Sex: it's arguably one of the oldest trades in the world, and Amsterdam's Red Light District knows how to do it well.
Amsterdam is one of not-so-many places in the world where prostitution is legal, and the city has worked hard to blend their reputation of tolerance with one of accountability when it comes to sex work. However, when it comes to dealing in terms of flesh, regulation is easier said than done, and the history of the Red Light District reveals the ups and downs encountered along this controversial road.
Prostitution has flourished in Amsterdam since the 13th century, back when the port city was flourishing with riches and imports from the spice trade. Sailors and money often lead to brothels and women, and there was no want for work for the sex workers of the next few centuries.
Technically, Amsterdam actually has three Red Light Districts, but the largest and most infamous remains the one that originates from the oldest part of the city (De Wallen, as it's known in Dutch).
Today, Amsterdam Red Light District brothels remain some of the city's premier tourist attractions, as well as means of work for literally thousands of women, both trafficked and not. In the infamous "window brothels," women (and even some men) sway and beckon to potential customers, tapping on the glass and partaking in a trade that for Amsterdam, has become tradition.
There Are Approximately 250 Windows Where Visitors Can 'Shop,' Plus Hundreds Of Erotic Shows
The city's Red Light District has a grand reputation for a reason: there are over 250 windows in which to "shop," as well as countless other sexual attractions. The Dutch are known to have a culture that embraces sex and sees it as a normal aspect of life; hence, one can find nearly anything their heart may desire here.
In the 1960s, prostitution began to flourish, as did the emergence of erotic shows and sex shops. Today, curious shoppers can find anything from multi-level sex cinemas to condom stores to even live sex shows.
The Infamous Windows Emerged In The 1930s, As Sex Workers Weren't Allowed To Entice From The Doorway
Leave it to the women to get creative. Prostitution had always run fairly rampant in the Red Light District, but prior to this time period, the business revolved largely around a woman pursuing a man inside a brothel or inn; (there would usually be rooms in the inn set aside for this purpose) or otherwise the sex worker would take the man elsewhere once the negotiation had been settled.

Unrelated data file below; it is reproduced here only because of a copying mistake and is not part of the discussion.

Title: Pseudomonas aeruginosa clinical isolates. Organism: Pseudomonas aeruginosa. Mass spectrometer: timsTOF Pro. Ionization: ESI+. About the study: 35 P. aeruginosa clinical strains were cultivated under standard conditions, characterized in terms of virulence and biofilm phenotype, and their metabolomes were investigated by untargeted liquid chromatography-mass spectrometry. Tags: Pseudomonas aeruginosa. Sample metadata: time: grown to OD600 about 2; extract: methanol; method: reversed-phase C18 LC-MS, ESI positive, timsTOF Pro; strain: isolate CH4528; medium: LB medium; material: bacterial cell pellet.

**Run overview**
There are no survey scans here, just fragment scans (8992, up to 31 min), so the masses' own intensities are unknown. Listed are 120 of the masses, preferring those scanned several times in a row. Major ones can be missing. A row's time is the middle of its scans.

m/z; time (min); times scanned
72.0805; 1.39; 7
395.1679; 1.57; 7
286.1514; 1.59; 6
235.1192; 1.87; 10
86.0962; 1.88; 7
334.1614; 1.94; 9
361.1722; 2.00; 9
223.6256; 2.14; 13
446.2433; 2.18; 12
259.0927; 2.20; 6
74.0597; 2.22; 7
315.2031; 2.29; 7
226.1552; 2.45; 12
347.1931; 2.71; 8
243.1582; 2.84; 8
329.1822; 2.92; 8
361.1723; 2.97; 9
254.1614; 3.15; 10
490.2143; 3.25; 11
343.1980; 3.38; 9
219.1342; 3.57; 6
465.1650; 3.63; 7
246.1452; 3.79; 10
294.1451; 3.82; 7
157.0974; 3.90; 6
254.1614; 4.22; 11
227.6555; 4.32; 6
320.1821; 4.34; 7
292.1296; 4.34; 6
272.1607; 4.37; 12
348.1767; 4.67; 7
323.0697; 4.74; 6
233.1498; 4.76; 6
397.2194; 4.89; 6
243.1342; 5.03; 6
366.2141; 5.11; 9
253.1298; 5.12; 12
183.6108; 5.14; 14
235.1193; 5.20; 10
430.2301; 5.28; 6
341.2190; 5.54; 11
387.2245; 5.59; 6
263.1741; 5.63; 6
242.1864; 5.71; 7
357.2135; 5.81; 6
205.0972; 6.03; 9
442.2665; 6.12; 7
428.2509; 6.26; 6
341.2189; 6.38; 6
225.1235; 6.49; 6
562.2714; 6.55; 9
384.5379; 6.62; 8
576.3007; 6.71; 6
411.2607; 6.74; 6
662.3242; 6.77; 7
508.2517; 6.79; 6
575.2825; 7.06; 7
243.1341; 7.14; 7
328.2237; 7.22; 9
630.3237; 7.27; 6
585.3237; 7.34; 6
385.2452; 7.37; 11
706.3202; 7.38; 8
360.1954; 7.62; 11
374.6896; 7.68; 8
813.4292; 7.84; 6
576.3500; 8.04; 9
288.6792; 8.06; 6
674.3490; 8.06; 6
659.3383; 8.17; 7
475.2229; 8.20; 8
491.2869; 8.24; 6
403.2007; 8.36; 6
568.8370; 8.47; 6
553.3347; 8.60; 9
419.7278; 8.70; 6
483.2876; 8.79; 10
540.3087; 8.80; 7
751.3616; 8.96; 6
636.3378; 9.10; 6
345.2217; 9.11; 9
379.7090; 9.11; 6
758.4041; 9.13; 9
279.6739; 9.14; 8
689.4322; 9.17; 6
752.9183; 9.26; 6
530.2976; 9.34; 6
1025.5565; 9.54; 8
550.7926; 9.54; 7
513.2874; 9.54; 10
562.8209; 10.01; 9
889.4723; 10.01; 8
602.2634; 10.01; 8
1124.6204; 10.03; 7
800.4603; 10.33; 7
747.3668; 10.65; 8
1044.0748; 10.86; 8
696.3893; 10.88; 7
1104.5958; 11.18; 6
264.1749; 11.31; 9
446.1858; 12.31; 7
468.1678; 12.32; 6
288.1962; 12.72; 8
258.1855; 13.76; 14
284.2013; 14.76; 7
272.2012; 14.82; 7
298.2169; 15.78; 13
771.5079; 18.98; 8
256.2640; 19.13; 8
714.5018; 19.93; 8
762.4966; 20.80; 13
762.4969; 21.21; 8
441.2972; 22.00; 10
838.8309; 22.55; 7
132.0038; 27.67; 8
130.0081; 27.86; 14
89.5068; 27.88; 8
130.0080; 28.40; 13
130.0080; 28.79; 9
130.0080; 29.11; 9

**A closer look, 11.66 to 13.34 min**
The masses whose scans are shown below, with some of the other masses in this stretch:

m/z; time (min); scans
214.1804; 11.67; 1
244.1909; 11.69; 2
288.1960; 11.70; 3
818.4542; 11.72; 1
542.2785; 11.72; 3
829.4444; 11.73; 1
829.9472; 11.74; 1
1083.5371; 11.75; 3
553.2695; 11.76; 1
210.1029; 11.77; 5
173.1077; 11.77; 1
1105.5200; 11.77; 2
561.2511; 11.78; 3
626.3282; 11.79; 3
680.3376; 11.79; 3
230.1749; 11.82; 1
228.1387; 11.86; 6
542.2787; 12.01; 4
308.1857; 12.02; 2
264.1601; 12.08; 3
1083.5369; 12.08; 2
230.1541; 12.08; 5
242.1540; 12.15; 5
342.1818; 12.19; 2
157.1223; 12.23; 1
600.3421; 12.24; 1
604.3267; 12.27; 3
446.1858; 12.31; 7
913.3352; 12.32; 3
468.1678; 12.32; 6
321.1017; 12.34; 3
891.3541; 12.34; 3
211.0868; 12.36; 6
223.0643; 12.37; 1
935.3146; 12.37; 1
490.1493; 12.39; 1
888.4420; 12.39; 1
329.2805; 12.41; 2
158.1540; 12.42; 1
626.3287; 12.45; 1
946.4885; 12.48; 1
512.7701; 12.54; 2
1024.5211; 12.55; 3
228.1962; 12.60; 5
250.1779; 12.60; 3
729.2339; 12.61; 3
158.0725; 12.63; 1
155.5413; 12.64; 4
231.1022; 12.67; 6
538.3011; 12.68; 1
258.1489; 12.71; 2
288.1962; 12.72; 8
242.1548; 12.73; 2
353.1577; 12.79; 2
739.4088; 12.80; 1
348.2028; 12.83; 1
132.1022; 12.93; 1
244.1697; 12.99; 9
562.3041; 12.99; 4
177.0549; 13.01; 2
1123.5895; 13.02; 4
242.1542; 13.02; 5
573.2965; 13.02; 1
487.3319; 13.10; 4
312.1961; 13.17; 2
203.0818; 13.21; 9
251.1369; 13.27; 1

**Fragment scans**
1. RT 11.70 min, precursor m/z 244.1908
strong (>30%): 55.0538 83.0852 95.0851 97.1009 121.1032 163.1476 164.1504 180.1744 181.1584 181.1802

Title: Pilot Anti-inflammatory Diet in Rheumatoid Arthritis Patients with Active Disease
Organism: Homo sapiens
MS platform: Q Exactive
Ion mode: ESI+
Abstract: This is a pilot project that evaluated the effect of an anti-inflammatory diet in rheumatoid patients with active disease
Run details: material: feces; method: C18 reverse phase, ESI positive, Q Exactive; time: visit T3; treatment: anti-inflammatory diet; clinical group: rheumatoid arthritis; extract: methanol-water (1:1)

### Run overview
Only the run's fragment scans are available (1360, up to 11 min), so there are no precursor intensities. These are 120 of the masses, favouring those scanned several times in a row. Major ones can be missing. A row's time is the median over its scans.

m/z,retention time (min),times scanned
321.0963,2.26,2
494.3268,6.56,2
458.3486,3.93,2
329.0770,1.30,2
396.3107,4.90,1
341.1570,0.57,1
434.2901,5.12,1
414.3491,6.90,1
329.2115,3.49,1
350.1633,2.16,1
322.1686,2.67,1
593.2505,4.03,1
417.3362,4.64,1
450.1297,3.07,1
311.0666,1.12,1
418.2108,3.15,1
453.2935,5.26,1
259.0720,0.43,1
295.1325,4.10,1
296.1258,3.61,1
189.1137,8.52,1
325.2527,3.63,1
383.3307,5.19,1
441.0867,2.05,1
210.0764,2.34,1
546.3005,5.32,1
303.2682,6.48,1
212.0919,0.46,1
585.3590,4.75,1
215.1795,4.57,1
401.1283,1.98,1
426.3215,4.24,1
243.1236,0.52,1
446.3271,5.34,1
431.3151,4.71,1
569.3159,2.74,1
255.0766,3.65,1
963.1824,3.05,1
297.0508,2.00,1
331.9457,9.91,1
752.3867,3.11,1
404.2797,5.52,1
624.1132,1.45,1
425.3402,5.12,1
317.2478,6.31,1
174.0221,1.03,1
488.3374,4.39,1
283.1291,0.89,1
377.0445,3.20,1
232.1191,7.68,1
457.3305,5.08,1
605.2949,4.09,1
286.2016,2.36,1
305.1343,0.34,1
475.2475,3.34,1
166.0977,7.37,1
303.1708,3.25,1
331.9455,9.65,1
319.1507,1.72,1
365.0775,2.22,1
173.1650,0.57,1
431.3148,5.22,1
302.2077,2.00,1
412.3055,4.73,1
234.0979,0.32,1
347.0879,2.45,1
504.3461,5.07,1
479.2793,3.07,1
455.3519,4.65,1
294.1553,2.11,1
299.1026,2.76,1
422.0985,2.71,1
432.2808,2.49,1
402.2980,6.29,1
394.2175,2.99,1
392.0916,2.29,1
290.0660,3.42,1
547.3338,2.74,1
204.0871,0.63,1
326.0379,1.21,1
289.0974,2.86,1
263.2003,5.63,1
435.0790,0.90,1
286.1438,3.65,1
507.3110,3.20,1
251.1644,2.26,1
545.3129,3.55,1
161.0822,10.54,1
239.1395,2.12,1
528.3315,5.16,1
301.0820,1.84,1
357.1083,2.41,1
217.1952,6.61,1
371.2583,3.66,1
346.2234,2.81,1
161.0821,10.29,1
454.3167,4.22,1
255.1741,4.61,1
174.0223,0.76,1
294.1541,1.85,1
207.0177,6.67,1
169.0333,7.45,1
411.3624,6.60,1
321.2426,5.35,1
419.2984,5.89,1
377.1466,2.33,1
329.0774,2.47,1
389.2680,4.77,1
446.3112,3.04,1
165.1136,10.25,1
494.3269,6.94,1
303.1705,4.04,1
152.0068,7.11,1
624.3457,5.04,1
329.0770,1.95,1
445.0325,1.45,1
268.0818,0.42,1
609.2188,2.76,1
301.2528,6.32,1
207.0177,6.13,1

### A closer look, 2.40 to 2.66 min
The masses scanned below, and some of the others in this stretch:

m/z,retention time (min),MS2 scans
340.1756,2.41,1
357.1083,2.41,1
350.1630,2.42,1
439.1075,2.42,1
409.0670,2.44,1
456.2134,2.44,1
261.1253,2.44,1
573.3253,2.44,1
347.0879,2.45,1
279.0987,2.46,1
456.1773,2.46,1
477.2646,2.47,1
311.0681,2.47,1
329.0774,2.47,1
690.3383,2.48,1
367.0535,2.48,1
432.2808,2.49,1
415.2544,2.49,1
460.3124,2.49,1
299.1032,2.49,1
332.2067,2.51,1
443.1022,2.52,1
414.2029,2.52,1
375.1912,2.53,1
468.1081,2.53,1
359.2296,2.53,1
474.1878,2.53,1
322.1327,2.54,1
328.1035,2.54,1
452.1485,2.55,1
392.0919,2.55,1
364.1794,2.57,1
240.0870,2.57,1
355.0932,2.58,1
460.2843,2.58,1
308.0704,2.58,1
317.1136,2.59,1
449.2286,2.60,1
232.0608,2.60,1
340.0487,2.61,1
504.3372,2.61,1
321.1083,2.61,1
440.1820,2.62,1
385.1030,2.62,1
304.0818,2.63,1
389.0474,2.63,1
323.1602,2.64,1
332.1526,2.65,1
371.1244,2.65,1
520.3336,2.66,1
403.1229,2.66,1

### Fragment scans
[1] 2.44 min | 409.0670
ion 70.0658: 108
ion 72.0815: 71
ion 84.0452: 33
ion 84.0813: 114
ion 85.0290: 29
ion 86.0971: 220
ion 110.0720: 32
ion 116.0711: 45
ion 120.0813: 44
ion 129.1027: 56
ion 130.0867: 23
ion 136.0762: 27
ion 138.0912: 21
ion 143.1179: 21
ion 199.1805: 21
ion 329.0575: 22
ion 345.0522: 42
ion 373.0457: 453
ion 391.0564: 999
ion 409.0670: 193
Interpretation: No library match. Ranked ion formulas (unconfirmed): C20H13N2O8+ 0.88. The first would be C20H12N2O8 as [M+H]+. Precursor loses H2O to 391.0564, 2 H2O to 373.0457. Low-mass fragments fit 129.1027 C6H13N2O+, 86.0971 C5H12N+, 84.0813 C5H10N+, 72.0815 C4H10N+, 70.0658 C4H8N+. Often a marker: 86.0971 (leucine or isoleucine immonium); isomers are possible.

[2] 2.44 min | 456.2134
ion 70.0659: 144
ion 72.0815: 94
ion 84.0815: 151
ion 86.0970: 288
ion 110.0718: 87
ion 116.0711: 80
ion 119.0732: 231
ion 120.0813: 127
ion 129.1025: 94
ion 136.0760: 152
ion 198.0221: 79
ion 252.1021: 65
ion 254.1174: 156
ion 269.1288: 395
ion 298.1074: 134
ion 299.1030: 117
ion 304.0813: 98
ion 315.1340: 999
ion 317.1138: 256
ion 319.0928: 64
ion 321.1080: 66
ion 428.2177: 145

At this time, it was illegal for call girls to work from doorways, luring their clients. However, it was legal to sit in the window and entice customers from behind the glass. Women did just that, and with curtains partially closed, the tradition of Amsterdam's infamous windows was born.
The Origins Of The Term 'Red Light District' Are Disputed, But It's Most Likely NOT From Amsterdam
Although Amsterdam's Red Light District is easily the most famous in the world, the truth seems to point towards the term originating elsewhere; most likely America, it would seem (or at least that's the first-recorded newspaper mention).
Today, nearly every major city has an area that is referred to as the "Red Light District," signifying a concentration of prostitution or businesses with questionable morals. Scholars disagree over the exact etymology of the term, which is understandable; after all, flesh is one of the oldest trades in the world.
One of the more popular theories goes back to old railroad days, in which railway workers would wander off to find some female entertainment, bringing with them a red lantern they would hang outside the door. Their jobs entailed that they be reachable at any moment, and so the lantern would let their employers know where they were in the case they were urgently needed.
However, another theory claims that it dates back even further, to long ago in China when brothels would hang red paper lanterns outside of their doors. Others argue that it refers to the red lights that most brothels tend to use outside their doors, which are thought to be sensual.
Finally, there is even a Biblical reference, to a prostitute from Jericho named Rahab, who identified her house with a scarlet rope.
The Dutch Euphemistically Refer To The Red Light District As 'De Wallen' — 'The Wall'
Although foreigners are familiar with this part of Amsterdam as simply the Red Light District, locals have always referred to it as, "De Wallen." In the early days of Amsterdam, all the way back in the 13th century, this part of the city was surrounded by earthen walls; De Wallen refers to this zone that was walled in. Street names in the area still nod to this, with many ending in "wal" (such as Oudezijds Voorburgwal and Oudezijds Achterburgwal). Wallen is simply the plural of wall.
To this day, De Wallen implies the practice of paying money for sex. In other words, it's a well-known euphemism for what goes on in the Red Light District.